Would you travel back in time for a good cause?

Ned Kelly’s Helmet by Paul Stafford is the first children’s book I have reviewed for Starts at 60. I thought perhaps I

Ned Kelly’s Helmet by Paul Stafford is the first children’s book I have reviewed for Starts at 60.

I thought perhaps I would find it a little too juvenile as an adult reader, but instead, I quickly became engrossed in the fast moving plot and engaged easily with the whole gamut of eccentric characters. Here a slice of real history comes alive as a group of children witness Ned Kelly and his gang at their last stand.

The McGoogly gang are a group of school children who are engaged with other classmates on a fundraising campaign with a difference.

Ned kelly's HelmetTheir goal is to become bushrangers and hold up various businesses in town in order to raise funds. Milltown school is in need of urgent funds to build a basketball court – something that the teacher Mrs. Bracker has her own agenda with – she loves basketball and wants a court built. While I’m not sure I agree with the ethics of the project, it certainly becomes fraught with adventure, intrigue and ultimately danger.

A little magic or fantasy creeps into the tale when the enigmatic and ancient Mrs. Fezzle introduces the gang to some special items which will take them back in history. Initially skeptical, the children attempt to raise funds the usual way, but find their efforts stymied at every turn by other more resourceful gangs. In order to gain more kudos (and funds), they finally take up Mrs. Fezzle’s offer of being transported back in time to claim the ultimate prize – Ned Kelly’s Helmet.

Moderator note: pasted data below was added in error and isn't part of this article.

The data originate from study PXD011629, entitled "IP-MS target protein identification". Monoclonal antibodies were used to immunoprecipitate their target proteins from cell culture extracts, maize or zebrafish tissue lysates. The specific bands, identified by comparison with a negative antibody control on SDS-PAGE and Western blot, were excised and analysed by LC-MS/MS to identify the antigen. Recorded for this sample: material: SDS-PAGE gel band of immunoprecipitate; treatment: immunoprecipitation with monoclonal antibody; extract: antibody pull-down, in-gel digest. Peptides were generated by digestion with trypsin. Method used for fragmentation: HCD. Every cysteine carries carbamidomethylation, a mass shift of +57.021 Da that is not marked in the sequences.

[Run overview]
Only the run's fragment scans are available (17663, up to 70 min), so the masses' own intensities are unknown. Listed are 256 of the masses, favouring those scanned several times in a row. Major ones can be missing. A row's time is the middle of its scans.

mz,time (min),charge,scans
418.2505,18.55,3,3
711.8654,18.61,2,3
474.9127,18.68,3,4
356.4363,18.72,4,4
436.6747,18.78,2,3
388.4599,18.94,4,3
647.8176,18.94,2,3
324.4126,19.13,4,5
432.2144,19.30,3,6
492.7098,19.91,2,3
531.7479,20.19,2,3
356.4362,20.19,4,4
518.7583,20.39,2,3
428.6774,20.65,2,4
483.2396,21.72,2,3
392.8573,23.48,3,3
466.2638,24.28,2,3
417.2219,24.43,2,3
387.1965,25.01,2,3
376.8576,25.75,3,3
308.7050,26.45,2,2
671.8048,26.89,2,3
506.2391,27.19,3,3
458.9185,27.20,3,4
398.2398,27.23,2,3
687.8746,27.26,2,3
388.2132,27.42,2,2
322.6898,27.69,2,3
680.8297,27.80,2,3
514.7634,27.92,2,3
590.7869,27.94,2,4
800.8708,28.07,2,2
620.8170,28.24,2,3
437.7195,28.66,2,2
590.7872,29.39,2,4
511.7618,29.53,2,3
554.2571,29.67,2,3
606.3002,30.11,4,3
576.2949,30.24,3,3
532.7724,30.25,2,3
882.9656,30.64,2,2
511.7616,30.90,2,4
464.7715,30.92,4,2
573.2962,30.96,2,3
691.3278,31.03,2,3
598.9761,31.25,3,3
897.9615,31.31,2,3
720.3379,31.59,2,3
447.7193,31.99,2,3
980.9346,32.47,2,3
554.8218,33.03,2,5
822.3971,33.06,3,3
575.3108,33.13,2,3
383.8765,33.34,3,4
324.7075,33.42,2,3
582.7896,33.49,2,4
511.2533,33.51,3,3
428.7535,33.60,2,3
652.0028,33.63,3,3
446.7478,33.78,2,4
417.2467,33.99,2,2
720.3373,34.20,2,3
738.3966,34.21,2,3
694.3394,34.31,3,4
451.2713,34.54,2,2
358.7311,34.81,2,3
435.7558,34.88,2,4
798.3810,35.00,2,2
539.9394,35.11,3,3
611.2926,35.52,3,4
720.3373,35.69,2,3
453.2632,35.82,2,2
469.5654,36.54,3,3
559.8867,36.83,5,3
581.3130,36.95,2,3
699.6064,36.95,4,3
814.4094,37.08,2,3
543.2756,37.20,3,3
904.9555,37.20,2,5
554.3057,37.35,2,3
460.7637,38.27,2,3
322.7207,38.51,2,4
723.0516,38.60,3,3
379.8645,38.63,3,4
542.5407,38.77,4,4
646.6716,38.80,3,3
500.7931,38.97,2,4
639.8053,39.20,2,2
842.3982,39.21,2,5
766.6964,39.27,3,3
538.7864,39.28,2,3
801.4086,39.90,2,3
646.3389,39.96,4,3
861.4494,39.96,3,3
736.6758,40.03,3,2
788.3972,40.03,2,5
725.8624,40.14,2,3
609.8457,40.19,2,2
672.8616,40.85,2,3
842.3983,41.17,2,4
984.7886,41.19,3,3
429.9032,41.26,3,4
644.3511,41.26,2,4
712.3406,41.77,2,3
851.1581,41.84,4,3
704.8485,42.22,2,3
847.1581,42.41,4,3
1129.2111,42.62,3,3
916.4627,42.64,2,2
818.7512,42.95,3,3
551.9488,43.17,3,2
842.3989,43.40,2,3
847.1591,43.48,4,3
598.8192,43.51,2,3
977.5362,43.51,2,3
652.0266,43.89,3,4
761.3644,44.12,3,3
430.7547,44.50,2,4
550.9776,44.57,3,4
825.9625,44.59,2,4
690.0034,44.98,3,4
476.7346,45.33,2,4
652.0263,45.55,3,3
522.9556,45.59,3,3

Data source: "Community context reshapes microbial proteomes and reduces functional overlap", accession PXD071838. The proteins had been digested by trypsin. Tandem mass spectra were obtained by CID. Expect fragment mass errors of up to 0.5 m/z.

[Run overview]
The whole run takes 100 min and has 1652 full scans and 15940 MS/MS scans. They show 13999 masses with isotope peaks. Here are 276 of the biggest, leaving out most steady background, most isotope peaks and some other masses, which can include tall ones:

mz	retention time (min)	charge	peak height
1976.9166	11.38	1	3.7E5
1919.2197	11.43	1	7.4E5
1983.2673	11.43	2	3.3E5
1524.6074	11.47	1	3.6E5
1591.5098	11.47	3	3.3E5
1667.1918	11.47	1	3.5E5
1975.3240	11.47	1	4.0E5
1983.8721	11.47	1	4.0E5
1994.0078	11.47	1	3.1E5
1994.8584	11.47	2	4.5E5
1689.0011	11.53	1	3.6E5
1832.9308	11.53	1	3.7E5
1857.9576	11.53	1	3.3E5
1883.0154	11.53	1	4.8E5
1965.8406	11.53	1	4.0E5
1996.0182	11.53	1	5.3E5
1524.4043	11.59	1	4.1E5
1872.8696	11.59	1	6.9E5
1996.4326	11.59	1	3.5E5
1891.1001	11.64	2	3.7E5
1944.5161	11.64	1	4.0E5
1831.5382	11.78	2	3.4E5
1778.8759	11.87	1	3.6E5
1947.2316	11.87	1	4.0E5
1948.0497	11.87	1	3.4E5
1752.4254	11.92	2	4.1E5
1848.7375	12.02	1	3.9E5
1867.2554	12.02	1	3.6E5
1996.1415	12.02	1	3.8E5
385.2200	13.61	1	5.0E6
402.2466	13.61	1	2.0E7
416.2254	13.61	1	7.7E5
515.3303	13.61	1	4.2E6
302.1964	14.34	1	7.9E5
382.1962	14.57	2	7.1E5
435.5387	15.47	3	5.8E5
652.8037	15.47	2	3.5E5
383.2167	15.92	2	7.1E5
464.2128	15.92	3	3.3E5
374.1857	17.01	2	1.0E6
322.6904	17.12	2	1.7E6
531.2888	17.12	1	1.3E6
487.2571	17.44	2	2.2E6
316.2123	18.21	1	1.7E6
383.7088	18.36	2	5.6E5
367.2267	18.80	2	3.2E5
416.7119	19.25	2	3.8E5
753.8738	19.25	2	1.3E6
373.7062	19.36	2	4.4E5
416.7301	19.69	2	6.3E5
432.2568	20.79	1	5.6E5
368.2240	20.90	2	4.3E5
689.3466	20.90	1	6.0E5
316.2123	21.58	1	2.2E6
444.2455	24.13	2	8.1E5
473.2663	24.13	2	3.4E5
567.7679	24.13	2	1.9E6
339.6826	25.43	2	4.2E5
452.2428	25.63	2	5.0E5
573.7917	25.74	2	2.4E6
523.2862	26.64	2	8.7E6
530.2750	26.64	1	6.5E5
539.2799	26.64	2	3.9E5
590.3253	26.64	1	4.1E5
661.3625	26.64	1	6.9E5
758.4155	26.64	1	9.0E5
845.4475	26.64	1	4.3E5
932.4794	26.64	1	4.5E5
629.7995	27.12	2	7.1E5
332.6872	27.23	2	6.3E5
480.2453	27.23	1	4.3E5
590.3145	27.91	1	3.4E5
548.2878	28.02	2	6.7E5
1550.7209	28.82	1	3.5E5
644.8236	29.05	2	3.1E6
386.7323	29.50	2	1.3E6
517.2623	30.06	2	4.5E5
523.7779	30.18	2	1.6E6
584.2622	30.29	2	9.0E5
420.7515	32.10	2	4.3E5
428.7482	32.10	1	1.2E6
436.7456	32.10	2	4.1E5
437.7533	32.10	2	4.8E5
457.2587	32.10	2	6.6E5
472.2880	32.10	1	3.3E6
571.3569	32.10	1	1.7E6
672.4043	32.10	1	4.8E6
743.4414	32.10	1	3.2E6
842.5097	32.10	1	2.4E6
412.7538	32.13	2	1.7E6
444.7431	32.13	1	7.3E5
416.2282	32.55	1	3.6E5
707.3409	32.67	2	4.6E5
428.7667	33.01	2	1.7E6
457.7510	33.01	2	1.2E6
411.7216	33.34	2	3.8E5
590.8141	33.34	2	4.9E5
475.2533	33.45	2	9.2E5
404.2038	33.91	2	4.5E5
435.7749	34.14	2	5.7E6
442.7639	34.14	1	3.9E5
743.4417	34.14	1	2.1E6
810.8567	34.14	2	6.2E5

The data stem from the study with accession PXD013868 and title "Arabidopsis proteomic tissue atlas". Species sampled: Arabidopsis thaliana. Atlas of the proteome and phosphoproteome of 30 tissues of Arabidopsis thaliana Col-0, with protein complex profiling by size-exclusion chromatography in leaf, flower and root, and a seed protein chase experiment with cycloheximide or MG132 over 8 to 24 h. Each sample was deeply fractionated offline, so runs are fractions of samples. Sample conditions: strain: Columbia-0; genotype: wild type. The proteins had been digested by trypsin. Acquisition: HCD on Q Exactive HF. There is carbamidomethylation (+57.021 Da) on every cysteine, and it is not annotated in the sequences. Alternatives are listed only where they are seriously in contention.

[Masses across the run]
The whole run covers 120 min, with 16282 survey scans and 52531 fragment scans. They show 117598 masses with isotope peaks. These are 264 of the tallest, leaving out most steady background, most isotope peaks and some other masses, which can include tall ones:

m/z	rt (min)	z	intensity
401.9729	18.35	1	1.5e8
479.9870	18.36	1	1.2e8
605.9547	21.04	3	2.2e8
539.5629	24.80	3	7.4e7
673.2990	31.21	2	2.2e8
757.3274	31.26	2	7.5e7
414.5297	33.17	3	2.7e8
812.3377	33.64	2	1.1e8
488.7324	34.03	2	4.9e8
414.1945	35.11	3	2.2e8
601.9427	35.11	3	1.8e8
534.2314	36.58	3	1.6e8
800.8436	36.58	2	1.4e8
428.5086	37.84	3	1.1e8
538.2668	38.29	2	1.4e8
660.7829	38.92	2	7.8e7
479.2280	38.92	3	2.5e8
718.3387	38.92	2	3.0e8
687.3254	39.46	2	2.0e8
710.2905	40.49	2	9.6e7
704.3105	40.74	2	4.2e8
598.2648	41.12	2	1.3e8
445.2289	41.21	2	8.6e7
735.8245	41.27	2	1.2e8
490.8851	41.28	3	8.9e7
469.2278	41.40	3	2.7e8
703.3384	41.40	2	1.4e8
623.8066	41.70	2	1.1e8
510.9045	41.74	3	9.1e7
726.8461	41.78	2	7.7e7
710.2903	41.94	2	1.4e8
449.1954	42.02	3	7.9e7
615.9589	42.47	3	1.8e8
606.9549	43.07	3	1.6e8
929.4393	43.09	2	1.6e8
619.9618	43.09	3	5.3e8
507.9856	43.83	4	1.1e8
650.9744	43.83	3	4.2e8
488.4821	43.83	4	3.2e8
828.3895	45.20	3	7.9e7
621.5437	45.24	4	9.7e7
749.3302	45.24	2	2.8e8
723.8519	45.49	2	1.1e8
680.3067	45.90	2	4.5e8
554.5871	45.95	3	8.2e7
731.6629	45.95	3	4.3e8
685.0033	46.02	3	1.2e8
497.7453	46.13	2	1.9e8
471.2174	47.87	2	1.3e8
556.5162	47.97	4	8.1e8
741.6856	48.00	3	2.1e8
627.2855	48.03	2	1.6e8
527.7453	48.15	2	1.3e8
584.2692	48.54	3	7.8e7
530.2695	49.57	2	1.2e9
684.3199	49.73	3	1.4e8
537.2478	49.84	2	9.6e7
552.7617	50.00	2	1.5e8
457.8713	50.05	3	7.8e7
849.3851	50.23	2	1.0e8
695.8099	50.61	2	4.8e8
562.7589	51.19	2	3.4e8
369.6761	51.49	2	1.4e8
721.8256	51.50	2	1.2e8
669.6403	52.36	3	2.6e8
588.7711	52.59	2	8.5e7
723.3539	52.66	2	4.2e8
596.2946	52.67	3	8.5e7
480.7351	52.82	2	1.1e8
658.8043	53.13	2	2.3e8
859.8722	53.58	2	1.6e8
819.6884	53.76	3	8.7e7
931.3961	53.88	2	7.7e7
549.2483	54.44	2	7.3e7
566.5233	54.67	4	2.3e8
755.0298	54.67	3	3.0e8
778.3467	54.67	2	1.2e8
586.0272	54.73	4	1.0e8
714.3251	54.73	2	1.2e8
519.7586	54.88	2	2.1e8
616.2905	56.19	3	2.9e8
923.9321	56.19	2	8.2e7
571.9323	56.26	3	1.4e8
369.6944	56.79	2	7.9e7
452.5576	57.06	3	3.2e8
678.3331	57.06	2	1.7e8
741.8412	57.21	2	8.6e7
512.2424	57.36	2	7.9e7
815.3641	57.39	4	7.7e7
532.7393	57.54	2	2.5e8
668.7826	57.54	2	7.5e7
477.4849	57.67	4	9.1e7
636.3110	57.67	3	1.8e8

What follows is a fast-paced tale of quick thinking, resourcefulness and adventure. The magic is completed, the children are transported back to historic Victorian town Glenrowan to the actual inn where Kelly and his gang are engaged in a life and death struggle with the law. The book has a clever twist with one of the children actually being a long lost family member of one of the police shooters. There is, however,  another twist; when the children are transported back in time, there is an exchange and Lovely Riley, an evil-smelling member of the Kelly gang is suddenly back in the 21st-century lounge room with Mrs. Fezzle, and what is worse, the crystal ball is destroyed. How will the children return to claim their prize?

Paul Stafford manages to bring a memorable piece of Australian history into today. A comedic touch is added with the foul smelling Lovely Riley coping with being on the run in a century he has no understanding of. Also, the children witnessing the Kelly gang’s last stand brings an almost adult perspective, as they witness death and danger first hand. The tension builds as the children engage in some very quick thinking in order to exact their escape back to the 21st century and Milltown and of course their ordinary boring lives. Magic is once again engaged, but there is some pretty clever thinking on the children’s part as well. There is a very clever twist, but you will have to read it to find out.

My eleven-year-old grandson picked up my review copy and was immediately engrossed.  This book deals with historic events in an authentic but yet lively manner that would appeal to all ages. The book is fast paced, funny and well researched. I thoroughly enjoyed reading and reviewing this book.

Ned Kelly’s Helmet, by Paul Stafforda great gift for any child to bring Australian history alive, is available now from Dymocks.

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